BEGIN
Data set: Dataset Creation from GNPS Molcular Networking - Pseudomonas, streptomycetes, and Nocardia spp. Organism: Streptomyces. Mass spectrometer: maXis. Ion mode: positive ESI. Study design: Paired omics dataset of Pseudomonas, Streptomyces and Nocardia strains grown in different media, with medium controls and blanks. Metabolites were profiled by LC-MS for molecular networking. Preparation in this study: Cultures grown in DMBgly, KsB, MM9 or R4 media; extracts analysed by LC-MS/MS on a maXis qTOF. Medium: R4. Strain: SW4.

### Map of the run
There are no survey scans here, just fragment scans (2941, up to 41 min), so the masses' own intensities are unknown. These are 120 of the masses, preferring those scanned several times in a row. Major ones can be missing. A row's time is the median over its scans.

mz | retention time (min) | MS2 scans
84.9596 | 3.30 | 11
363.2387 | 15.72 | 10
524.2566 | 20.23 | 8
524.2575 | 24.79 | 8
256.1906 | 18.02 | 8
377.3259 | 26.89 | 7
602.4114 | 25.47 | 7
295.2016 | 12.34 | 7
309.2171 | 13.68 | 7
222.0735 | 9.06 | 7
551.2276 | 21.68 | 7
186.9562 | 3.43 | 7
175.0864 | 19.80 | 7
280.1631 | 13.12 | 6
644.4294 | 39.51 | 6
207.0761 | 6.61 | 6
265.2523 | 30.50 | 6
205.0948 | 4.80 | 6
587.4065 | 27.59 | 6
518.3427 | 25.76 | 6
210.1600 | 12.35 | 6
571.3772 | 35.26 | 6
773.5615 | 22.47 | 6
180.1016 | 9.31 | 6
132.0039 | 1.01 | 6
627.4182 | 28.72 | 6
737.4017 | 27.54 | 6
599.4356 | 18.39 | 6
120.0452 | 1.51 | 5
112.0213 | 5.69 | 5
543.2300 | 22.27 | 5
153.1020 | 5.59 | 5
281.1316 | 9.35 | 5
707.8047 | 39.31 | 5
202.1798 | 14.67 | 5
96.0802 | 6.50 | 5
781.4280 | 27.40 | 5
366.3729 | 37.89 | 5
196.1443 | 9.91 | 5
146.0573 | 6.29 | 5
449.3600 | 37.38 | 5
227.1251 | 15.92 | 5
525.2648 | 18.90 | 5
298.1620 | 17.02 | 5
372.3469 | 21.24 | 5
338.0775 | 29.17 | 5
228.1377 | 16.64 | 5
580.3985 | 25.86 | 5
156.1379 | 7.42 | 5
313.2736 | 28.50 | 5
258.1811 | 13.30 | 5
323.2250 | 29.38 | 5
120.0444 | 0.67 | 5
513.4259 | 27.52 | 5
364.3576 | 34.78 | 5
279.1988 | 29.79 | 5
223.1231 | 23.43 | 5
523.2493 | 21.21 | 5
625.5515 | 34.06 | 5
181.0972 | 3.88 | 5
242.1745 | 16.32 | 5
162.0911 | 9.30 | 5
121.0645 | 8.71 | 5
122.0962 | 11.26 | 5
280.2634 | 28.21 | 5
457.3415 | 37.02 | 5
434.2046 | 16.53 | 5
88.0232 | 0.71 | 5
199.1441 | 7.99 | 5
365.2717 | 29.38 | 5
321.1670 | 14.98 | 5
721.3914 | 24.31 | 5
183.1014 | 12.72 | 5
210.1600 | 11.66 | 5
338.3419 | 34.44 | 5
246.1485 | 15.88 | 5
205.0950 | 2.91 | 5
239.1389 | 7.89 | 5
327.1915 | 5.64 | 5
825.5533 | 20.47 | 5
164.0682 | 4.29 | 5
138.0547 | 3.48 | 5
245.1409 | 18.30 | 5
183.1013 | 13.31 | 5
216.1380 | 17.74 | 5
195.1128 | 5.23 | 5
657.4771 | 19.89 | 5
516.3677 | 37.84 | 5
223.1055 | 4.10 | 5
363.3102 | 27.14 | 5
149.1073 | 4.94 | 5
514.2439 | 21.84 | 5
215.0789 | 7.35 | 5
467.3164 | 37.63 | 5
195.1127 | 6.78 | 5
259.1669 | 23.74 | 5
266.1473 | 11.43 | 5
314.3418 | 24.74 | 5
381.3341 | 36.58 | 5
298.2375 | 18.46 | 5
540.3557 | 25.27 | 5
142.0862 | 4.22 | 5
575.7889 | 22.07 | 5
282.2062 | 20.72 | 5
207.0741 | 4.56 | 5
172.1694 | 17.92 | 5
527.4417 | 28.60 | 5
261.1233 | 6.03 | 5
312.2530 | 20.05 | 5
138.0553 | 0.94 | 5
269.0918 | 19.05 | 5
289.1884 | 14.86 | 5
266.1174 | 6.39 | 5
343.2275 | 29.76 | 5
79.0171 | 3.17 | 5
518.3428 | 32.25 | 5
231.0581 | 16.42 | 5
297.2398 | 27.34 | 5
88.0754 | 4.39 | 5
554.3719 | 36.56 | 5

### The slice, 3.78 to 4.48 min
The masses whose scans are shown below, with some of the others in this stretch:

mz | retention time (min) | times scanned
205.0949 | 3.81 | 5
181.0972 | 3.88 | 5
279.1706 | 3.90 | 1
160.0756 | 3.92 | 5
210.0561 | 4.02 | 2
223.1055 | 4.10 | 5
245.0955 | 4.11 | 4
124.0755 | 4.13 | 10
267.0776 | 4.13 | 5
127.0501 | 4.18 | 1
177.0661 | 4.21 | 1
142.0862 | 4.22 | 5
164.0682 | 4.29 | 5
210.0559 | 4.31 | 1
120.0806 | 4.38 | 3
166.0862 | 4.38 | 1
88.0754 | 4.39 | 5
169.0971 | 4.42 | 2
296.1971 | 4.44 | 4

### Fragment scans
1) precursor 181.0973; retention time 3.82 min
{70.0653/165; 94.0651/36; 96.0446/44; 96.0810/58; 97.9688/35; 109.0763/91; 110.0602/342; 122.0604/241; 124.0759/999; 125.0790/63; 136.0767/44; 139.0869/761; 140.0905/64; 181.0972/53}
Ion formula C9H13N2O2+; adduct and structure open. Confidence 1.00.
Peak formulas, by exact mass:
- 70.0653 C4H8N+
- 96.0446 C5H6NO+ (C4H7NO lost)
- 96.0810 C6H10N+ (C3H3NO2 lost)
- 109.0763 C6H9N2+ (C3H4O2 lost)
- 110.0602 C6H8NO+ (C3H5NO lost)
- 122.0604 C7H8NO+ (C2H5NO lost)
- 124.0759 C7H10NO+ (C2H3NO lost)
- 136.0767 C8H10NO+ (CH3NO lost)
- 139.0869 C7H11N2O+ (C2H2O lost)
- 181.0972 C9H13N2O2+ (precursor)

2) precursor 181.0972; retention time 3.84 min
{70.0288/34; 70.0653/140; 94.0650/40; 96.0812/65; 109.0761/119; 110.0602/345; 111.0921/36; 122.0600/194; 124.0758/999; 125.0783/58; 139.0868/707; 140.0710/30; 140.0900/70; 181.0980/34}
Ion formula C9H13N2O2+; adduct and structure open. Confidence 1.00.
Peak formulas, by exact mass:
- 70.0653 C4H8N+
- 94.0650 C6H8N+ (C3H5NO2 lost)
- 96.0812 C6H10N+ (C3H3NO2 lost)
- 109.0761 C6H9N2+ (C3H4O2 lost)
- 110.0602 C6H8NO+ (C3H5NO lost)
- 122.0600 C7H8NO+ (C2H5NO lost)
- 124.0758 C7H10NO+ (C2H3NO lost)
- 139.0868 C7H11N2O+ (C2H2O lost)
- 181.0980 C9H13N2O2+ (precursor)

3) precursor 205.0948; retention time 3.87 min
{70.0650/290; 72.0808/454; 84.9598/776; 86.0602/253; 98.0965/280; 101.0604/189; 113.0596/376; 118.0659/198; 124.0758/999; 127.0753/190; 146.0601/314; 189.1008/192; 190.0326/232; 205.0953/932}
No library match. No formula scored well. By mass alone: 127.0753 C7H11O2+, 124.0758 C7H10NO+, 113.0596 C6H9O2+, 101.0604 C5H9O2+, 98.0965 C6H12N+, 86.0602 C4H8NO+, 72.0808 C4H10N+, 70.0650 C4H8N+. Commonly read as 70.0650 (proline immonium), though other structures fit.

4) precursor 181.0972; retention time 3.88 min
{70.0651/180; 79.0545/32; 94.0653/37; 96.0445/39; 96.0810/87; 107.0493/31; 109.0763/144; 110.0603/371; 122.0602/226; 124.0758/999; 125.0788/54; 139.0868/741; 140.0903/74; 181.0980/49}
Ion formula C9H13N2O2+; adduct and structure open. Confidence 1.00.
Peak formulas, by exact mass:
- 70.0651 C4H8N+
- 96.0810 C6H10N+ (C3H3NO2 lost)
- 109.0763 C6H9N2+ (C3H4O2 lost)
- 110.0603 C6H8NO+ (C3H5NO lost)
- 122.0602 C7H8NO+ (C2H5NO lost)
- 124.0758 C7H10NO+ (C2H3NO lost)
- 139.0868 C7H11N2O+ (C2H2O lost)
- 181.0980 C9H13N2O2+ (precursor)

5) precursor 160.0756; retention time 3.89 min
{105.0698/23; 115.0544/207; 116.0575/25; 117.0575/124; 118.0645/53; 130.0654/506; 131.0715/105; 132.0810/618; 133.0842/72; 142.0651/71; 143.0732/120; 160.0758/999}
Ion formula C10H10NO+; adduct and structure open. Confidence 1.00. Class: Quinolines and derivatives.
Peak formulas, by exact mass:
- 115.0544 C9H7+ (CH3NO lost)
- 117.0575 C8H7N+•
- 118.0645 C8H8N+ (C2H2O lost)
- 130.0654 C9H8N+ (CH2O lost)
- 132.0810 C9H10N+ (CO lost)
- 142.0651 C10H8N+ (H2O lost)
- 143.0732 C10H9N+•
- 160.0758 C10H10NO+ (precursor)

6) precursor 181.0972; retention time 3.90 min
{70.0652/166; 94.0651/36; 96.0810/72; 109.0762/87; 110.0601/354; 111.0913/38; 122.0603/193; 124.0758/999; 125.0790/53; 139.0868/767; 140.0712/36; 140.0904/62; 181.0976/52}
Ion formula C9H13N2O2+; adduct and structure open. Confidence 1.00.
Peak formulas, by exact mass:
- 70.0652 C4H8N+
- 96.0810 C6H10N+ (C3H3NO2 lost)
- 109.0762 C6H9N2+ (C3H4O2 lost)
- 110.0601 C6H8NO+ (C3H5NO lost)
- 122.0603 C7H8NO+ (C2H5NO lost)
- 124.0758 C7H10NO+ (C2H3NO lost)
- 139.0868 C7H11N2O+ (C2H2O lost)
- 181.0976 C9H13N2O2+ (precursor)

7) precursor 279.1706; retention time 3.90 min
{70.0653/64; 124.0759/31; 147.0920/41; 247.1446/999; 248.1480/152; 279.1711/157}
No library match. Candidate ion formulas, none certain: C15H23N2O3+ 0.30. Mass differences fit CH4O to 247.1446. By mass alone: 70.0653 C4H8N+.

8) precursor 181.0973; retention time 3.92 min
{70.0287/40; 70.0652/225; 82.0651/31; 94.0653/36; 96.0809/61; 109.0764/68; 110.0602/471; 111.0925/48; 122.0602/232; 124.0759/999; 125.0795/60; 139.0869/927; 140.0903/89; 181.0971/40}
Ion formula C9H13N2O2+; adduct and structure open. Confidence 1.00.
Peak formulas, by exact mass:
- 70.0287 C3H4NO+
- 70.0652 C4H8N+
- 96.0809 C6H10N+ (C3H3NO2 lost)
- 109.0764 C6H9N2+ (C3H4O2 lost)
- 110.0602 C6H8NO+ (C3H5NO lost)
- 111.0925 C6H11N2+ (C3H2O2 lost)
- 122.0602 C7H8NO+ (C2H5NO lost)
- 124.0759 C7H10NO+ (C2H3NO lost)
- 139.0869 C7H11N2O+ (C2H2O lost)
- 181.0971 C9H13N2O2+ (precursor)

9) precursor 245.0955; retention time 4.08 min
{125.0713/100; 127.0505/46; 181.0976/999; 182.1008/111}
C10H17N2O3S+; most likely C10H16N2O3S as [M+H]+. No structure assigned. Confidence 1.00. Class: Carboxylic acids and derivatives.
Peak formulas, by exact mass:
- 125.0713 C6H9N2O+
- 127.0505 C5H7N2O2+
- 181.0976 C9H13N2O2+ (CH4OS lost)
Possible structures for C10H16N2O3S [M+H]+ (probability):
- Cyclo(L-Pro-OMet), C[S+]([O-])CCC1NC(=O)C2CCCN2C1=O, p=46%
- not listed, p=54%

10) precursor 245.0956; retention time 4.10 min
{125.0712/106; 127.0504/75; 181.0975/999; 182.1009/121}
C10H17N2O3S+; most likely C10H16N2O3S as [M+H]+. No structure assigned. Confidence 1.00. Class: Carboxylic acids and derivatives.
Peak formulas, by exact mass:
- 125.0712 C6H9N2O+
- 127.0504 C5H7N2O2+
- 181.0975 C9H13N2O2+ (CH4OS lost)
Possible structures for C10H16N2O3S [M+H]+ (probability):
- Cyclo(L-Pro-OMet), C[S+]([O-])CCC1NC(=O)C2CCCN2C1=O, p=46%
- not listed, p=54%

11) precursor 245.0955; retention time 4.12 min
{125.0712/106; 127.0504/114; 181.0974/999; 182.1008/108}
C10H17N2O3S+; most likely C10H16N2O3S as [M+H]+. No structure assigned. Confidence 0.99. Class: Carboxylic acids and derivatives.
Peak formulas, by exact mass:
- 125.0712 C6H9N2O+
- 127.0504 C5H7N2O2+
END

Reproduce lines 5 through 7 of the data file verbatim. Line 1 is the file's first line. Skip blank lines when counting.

84.9596 | 3.30 | 11
363.2387 | 15.72 | 10
524.2566 | 20.23 | 8